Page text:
UTEP Center to Study How Men Overcame Alcohol Abuse
Last Updated on April 22, 2020 at 12:00 AM
Originally published April 22, 2020
By Daniel Perez
National statistics show that Hispanics — who comprise 82% of the population in El Paso — largely abstain from alcohol. However, when they do drink, they drink in ways that are more likely to adversely impact their lives.
Binge drinking can lead to many types of problems that can affect individuals, their family and their community. Some of these drinkers realize their problem and they have found ways to change their drinking habits with treatment or participation in Alcoholics Anonymous, but many of them change on their own.
Those individuals – the ones who solved their problems through their own devices – can help researchers from The University of Texas at El Paso. A cohort of faculty, staff and students who are part of UTEP’s Latino Alcohol and Health Disparities Research (LAHDR) and Training Center plan to launch a new self-funded research effort, called CAMBIOS, in April 2020 that will focus on successful changes among heavy drinkers that may include abstinence.
For CAMBIOS, LAHDR hopes to recruit Hispanic men ages 20 to 50 from the Paso del Norte region who have effectively changed their drinking behavior. The researchers want to learn what, how and why the participants decided to alter their behavior. The center will study the psychological factors and cultural risks the men encountered.
“In the end, these men have made a change that will impact their lives in positive ways,” said Craig Field, Ph.D., professor of psychology and director of the LAHDR center. “That change will benefit them, their families, their careers and their communities. We want to learn more about the factors that led them to make this change and how those factors contribute to their success. If we better understand what it is that allows them to succeed, we can help others successfully make this change, too.”
Prospective participants are encouraged to read more about CAMBIOS on the LAHDR website, utep.edu/lahdr. The researchers will conduct their study electronically so participants can respond privately at their convenience.
This is an important and worthwhile project, said Raul Caetano, Ph.D., senior research scientist at the Prevention Research Center, which is part of the Pacific Institute for Research and Evaluation in Berkeley, California. He also is professor emeritus of epidemiology at the The University of Texas School of Public Health, Dallas Regional Campus. He met Field there more than 15 years ago. They have collaborated on several research projects since then.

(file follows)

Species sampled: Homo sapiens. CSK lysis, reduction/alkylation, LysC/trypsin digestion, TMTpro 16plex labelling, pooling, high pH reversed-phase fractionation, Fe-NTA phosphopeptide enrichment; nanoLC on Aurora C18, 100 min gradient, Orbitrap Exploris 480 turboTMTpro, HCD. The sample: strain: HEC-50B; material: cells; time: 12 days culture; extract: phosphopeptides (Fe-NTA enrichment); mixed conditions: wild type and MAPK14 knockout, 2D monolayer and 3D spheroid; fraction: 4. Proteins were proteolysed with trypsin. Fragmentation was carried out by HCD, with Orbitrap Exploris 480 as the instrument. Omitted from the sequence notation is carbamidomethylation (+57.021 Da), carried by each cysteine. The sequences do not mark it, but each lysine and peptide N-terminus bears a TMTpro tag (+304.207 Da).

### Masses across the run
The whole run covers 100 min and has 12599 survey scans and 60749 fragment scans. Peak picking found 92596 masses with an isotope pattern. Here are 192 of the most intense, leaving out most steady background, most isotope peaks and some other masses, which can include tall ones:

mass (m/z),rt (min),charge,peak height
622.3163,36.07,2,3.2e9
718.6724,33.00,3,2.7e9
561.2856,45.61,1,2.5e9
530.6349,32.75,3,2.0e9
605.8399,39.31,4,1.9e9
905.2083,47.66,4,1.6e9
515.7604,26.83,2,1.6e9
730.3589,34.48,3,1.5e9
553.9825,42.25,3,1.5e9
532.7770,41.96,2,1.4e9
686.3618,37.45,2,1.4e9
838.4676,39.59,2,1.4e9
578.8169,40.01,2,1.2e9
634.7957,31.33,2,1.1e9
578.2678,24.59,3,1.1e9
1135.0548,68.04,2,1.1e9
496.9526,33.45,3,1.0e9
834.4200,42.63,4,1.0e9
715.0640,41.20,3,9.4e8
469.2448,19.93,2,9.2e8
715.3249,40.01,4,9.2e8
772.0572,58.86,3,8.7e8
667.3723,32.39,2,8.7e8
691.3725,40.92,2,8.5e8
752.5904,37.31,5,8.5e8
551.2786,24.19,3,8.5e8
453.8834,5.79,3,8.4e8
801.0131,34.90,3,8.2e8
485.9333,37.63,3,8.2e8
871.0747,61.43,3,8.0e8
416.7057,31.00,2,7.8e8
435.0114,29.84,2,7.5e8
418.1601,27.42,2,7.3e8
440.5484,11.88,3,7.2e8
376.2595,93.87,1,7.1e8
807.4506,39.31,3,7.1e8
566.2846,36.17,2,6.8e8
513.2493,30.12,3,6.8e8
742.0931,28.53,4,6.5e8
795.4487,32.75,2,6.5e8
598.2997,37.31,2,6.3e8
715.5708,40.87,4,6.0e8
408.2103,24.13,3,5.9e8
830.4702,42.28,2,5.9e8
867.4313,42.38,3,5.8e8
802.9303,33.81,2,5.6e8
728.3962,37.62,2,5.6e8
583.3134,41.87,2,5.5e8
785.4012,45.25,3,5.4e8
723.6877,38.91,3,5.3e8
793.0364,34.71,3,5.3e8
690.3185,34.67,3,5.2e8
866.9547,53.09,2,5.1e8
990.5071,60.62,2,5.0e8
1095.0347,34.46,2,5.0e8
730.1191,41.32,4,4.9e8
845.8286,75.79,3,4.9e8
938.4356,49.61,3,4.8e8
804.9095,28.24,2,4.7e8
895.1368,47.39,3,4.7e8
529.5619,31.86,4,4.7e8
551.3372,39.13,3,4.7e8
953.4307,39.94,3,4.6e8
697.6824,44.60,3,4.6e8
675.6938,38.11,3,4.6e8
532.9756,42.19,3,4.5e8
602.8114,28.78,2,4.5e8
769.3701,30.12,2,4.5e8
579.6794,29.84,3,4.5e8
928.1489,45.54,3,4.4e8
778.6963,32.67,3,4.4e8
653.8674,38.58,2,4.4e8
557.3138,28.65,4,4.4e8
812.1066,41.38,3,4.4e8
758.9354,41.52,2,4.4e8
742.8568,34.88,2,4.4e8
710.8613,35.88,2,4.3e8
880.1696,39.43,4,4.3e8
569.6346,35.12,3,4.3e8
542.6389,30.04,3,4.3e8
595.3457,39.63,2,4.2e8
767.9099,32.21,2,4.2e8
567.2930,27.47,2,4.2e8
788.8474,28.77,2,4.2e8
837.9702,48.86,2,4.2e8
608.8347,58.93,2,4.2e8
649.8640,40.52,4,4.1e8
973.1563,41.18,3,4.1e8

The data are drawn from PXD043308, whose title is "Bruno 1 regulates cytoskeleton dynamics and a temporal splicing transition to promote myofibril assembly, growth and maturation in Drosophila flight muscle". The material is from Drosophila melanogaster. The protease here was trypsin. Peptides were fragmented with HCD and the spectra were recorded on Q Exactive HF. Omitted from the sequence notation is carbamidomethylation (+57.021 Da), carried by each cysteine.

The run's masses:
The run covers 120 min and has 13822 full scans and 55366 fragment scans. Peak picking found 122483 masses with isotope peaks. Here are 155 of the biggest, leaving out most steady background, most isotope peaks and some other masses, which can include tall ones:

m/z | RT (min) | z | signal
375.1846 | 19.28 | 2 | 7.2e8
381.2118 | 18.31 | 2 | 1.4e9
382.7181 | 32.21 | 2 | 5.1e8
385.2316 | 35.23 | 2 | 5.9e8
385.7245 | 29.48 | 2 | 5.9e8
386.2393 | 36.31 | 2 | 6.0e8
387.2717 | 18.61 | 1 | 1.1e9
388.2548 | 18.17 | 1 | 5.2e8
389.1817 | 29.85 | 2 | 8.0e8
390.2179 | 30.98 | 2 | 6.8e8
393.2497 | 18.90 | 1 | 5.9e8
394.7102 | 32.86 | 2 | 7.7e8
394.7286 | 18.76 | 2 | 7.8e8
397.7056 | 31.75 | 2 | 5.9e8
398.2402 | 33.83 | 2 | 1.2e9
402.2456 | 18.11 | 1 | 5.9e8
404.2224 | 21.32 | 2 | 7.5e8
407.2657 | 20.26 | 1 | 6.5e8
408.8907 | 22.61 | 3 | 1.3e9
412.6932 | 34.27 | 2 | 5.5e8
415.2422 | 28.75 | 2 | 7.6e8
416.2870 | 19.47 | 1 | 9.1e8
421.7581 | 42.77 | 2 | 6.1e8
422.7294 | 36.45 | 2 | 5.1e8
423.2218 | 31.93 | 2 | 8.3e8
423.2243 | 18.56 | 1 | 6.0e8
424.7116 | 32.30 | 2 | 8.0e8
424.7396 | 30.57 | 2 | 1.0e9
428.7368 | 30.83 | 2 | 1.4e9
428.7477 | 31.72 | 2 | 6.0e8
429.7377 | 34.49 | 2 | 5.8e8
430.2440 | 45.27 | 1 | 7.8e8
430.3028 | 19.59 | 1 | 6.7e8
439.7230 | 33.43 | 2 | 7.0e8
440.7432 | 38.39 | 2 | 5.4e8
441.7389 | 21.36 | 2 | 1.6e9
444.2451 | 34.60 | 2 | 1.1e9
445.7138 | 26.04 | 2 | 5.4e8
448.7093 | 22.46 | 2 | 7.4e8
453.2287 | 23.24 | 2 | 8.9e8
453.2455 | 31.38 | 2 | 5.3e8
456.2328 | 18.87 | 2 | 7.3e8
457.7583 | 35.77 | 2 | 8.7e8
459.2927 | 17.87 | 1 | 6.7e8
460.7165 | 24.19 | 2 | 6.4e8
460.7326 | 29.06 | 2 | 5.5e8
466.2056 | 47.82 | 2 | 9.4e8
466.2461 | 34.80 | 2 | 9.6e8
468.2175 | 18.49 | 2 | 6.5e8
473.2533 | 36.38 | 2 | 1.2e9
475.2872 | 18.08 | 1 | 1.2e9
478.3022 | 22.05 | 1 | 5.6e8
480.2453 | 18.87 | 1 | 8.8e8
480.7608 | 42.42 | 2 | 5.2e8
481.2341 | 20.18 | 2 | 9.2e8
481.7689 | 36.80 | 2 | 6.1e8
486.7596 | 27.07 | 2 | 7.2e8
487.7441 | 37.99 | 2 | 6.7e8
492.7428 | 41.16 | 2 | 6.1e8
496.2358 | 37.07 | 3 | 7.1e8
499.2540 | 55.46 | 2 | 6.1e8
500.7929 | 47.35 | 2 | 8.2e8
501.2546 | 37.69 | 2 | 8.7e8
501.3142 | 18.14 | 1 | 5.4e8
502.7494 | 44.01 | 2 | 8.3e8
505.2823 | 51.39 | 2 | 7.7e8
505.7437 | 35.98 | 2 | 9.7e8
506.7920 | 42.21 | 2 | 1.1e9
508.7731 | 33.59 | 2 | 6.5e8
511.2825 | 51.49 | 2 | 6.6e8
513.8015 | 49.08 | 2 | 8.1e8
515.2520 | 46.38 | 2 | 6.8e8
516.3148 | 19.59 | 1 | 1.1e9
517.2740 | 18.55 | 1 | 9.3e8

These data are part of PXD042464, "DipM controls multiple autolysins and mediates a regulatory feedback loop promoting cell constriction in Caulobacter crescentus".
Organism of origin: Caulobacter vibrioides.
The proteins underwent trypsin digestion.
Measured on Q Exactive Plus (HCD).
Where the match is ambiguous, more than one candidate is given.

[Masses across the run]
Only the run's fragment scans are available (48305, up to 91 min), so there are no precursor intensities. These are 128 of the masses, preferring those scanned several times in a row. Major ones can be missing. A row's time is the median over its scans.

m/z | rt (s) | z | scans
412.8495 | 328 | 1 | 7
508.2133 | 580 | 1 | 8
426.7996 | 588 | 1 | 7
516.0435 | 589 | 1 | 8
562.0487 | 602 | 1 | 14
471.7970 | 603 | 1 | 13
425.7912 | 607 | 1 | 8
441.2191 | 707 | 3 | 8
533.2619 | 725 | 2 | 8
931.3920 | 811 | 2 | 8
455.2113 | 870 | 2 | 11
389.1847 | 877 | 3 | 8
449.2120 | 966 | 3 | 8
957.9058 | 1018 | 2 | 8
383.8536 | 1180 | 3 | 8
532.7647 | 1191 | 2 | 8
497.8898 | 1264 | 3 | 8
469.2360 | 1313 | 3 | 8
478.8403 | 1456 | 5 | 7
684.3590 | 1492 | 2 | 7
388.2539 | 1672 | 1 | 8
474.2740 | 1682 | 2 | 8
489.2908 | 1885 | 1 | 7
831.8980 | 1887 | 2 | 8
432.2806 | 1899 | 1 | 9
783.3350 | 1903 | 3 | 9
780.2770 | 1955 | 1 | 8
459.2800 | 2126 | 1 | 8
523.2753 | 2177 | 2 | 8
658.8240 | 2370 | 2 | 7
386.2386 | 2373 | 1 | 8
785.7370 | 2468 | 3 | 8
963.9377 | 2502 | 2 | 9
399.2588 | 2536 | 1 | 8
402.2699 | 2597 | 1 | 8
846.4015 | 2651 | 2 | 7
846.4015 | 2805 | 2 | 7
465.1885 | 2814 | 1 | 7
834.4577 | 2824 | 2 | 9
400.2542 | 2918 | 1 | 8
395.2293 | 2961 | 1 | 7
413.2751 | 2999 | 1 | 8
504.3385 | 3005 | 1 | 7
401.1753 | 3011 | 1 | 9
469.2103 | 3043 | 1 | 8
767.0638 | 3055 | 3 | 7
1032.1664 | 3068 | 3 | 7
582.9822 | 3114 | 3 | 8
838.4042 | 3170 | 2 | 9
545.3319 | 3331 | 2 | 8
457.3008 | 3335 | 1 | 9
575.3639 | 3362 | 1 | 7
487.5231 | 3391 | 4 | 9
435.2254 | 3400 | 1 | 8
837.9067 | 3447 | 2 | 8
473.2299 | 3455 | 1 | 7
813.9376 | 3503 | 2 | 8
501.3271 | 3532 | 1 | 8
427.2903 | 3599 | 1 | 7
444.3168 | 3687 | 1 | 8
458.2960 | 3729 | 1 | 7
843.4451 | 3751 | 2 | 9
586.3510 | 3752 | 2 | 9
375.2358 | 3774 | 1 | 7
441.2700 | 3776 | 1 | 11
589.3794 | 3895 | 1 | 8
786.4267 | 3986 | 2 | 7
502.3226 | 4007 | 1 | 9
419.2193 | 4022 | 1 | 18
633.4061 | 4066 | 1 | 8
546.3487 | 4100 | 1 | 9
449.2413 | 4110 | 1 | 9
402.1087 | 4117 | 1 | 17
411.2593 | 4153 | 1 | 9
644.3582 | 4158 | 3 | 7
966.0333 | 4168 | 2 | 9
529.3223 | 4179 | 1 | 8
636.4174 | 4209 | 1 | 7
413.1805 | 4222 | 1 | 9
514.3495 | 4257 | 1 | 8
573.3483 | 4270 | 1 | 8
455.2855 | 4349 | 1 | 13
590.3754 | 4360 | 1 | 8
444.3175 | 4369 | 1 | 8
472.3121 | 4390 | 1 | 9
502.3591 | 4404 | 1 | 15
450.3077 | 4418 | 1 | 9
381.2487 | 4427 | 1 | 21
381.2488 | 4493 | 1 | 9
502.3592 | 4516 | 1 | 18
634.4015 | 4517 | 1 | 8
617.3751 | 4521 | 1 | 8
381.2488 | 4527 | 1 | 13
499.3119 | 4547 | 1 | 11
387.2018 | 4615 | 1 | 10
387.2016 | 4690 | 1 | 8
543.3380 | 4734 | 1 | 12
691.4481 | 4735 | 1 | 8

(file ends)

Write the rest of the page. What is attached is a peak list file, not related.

“People have tried to understand more about why some people can stop drinking or control their drinking in a moderate way after being dependent, while so many others don’t,” Caetano said. “What is the difference? What is it that some people do to be successful? It’s a very difficult issue to understand.”
Caetano, a member of LAHDR’s advisory council, called Field “an excellent researcher” who is an expert in studies to reduce alcohol-related injuries in a medical setting, particularly among Hispanics. This research has led to a culturally informed intervention that is tailored to the needs and values of Hispanics.
He also lauded UTEP for its support of LAHDR, which Field established in 2014. Caetano called it an important center based in an area of major interest to alcohol abuse researchers. He called the U.S.-Mexico border a unique place to study because U.S. residents, especially older teens, often go to Mexico, where the drinking age is lower – 18 as opposed to 21 – and the alcohol is cheaper.
“Dr. Field is an asset for UTEP and the center creates a lot of opportunities for communication, collaboration, education and training of psychology students,” Caetano said.
Among those students is Dylan K. Richards, a doctoral student in general psychology who expects to graduate from UTEP in May 2020. The El Paso native previously earned his master’s degree in experimental psychology from the University in 2018. He began to work with Field and LAHDR in 2015 and has taken on a central role in the center.
Richards, a first-generation college graduate, said the purpose of his LAHDR research was to understand better the psychosocial factors that influence alcohol use and misuse. He plans to pursue a postdoctoral fellowship to examine the role of protective drinking behaviors to reduce problems associated with alcohol.
“The public health burden of alcohol misuse is substantial,” Richards said. He called LAHDR’s work important because it tries to address alcohol misuse with a focus on alcohol-related health disparities among Hispanics/Latinx. “Hispanics/Latinx are underrepresented in research and, despite drinking less, are more likely than whites to experience alcohol-related problems and less likely than whites to receive alcohol treatment. There is no other alcohol research center in the country with this focus.”
Field said this kind of research is among the reasons national organizations have recognized LAHDR for training the community in this evidenced-based approach and the research associated with it. He and LAHDR team members have shared their cutting-edge research at numerous conferences across the country through the years.
One of the most recent examples of the notoriety was when the American Public Health Association featured LAHDR at its annual conference in November 2019 in Philadelphia, Pennsylvania. The presentation included a video that documents the center’s scope and achievements.
The center plans to start an additional research project, called CLARITY, next fall. It will involve community members who are in the process of changing their drinking habits.